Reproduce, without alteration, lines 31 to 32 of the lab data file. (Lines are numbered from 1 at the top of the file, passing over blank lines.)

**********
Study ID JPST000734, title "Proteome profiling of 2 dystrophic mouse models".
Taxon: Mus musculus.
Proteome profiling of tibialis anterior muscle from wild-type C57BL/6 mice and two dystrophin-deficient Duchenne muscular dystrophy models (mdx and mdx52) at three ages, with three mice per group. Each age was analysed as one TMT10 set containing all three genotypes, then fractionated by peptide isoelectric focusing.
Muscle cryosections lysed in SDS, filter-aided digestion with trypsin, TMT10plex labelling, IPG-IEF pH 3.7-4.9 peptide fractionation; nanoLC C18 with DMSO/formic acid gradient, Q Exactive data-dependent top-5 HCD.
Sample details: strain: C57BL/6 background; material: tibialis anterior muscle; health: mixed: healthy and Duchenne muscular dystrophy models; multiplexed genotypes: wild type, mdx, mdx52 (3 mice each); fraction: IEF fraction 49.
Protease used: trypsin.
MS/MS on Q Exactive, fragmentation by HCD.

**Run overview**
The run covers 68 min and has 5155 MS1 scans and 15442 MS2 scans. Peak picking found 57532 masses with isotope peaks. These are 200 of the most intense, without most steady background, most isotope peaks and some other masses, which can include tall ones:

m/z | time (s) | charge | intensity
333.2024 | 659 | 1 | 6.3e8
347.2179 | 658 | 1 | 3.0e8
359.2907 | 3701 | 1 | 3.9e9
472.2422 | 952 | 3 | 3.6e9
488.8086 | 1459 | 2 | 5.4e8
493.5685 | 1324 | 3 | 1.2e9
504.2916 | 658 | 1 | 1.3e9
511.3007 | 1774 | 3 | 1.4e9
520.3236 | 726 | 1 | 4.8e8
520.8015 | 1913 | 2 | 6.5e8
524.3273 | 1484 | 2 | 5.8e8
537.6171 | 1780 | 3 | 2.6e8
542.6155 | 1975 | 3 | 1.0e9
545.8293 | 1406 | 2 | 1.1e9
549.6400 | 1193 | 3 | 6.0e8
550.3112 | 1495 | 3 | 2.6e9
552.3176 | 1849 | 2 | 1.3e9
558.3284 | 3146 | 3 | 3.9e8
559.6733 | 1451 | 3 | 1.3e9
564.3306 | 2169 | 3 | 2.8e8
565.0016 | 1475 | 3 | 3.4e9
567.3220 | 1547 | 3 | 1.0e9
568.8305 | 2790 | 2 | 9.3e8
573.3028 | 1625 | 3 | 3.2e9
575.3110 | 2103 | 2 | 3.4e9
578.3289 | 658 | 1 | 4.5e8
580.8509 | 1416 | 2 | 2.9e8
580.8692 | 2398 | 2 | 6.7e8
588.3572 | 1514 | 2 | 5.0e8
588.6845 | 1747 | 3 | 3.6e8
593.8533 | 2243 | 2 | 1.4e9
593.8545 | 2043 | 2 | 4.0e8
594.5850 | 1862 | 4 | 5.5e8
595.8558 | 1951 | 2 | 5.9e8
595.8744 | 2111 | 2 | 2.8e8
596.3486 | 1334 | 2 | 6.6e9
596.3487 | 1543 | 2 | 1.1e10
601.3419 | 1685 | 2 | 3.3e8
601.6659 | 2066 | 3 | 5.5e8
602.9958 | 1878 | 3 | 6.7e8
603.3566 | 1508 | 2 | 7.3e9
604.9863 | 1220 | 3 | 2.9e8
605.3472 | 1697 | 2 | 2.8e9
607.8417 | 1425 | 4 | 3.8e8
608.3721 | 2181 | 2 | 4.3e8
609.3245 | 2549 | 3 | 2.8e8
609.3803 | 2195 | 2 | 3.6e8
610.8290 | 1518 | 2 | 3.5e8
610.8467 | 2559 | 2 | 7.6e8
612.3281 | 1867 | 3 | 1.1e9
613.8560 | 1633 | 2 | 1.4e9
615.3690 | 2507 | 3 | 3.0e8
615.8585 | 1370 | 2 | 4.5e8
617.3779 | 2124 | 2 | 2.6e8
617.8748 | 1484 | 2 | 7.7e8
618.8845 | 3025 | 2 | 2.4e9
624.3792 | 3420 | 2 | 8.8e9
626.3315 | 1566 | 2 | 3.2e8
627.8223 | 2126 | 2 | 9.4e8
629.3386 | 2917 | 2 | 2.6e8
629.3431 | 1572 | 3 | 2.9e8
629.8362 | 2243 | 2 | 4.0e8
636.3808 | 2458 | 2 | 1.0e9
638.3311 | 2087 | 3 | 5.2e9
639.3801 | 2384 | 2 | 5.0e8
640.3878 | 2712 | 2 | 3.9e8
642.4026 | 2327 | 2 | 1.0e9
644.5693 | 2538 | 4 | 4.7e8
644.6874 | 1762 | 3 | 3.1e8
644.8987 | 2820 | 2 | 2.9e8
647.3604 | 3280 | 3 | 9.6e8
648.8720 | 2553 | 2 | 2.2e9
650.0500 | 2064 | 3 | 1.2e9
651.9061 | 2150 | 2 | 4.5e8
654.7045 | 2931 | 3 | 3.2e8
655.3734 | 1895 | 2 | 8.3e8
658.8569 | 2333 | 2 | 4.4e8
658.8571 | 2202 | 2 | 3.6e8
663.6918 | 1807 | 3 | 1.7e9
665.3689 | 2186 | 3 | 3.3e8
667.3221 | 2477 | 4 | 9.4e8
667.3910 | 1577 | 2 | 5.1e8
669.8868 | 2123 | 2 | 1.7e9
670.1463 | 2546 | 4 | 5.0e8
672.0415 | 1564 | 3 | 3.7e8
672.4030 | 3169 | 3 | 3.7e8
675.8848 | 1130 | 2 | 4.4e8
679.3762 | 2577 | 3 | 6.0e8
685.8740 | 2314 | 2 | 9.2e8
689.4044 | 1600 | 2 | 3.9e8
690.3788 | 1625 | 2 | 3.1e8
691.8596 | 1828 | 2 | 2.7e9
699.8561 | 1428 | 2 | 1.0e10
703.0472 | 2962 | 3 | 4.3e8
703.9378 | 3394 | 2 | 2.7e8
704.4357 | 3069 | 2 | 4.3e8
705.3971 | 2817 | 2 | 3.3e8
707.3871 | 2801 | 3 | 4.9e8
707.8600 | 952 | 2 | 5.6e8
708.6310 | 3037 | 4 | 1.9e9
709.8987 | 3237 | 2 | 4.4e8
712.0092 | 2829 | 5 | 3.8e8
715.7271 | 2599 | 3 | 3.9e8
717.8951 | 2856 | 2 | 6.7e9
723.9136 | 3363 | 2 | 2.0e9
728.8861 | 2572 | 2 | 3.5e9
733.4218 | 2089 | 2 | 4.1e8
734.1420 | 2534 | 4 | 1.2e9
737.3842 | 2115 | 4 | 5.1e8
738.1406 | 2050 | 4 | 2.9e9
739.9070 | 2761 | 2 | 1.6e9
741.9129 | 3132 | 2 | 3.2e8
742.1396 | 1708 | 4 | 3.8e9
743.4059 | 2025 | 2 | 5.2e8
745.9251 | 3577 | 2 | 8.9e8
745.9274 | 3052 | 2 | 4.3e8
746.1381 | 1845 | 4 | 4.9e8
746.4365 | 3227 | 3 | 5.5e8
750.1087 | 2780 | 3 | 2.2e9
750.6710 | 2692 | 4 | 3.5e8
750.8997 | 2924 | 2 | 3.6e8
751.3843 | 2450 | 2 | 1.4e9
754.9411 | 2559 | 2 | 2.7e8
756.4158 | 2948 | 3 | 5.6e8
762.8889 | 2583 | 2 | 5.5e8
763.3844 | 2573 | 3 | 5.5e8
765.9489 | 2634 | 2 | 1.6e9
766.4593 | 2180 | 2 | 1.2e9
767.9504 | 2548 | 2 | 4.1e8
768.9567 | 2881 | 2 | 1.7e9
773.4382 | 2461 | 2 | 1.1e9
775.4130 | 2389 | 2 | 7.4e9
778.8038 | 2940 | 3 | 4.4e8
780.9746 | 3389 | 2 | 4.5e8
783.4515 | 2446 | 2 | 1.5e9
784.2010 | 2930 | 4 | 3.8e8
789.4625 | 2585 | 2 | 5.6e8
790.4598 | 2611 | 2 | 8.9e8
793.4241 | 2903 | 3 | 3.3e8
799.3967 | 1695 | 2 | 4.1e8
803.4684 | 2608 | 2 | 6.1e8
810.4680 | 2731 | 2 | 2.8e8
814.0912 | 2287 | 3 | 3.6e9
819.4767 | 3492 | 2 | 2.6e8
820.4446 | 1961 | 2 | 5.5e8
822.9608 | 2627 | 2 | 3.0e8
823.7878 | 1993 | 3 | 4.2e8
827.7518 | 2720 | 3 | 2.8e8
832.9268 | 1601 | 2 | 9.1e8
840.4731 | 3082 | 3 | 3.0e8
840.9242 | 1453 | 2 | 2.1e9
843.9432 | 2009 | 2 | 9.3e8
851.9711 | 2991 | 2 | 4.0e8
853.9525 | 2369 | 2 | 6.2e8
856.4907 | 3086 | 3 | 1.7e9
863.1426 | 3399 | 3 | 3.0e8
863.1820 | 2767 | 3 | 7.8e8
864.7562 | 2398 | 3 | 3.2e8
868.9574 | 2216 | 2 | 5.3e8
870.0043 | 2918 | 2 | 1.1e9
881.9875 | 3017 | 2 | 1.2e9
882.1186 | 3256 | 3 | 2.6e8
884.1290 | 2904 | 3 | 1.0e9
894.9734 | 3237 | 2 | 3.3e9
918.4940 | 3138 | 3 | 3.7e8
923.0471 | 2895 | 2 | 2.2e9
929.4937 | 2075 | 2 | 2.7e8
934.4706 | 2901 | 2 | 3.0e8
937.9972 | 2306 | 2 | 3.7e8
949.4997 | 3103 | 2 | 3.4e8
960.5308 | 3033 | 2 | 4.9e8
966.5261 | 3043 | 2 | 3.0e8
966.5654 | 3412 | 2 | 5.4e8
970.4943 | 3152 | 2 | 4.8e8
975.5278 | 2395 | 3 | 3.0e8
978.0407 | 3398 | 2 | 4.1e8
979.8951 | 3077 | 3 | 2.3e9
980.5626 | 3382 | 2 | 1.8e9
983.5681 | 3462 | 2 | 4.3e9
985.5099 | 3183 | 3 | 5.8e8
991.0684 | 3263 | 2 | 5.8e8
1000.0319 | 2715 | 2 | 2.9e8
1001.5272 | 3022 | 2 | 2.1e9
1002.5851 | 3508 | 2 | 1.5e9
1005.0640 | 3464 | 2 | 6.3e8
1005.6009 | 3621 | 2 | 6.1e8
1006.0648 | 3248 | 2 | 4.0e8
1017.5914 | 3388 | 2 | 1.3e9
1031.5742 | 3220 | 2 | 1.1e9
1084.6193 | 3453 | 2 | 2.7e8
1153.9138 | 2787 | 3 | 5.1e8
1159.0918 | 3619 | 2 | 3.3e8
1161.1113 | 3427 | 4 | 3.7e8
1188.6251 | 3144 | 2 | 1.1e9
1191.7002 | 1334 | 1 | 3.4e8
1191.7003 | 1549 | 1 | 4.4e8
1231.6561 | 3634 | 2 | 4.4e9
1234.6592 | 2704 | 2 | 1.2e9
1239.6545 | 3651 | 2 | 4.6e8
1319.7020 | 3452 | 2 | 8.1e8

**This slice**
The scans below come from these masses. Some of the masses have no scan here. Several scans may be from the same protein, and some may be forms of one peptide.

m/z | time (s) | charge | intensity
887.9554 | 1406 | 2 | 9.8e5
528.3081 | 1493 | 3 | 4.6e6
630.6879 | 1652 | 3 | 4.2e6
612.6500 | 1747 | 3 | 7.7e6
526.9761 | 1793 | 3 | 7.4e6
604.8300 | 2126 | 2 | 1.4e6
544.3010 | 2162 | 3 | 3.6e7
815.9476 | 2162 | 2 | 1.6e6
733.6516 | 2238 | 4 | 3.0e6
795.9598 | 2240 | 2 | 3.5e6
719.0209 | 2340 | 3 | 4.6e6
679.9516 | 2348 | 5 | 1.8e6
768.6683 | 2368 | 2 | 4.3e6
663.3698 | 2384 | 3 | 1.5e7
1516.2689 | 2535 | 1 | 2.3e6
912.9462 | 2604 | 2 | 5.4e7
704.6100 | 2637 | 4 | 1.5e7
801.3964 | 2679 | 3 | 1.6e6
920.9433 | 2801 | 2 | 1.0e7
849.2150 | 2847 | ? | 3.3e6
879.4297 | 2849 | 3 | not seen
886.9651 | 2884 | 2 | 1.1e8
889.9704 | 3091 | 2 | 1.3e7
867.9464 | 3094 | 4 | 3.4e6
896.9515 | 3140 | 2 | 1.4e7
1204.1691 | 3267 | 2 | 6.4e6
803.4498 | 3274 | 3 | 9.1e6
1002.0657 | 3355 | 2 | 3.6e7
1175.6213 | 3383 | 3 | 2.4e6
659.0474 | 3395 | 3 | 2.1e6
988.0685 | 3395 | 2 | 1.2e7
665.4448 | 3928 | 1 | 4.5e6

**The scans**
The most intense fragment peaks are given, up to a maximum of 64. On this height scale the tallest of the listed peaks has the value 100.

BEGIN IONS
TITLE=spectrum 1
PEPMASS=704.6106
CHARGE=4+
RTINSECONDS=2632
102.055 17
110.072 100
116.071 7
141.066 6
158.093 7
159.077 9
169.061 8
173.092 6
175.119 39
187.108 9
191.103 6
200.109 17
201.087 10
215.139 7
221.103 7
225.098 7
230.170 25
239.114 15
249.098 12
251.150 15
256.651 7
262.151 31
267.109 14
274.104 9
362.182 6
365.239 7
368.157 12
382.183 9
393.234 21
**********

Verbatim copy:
565.0016 | 1475 | 3 | 3.4e9
567.3220 | 1547 | 3 | 1.0e9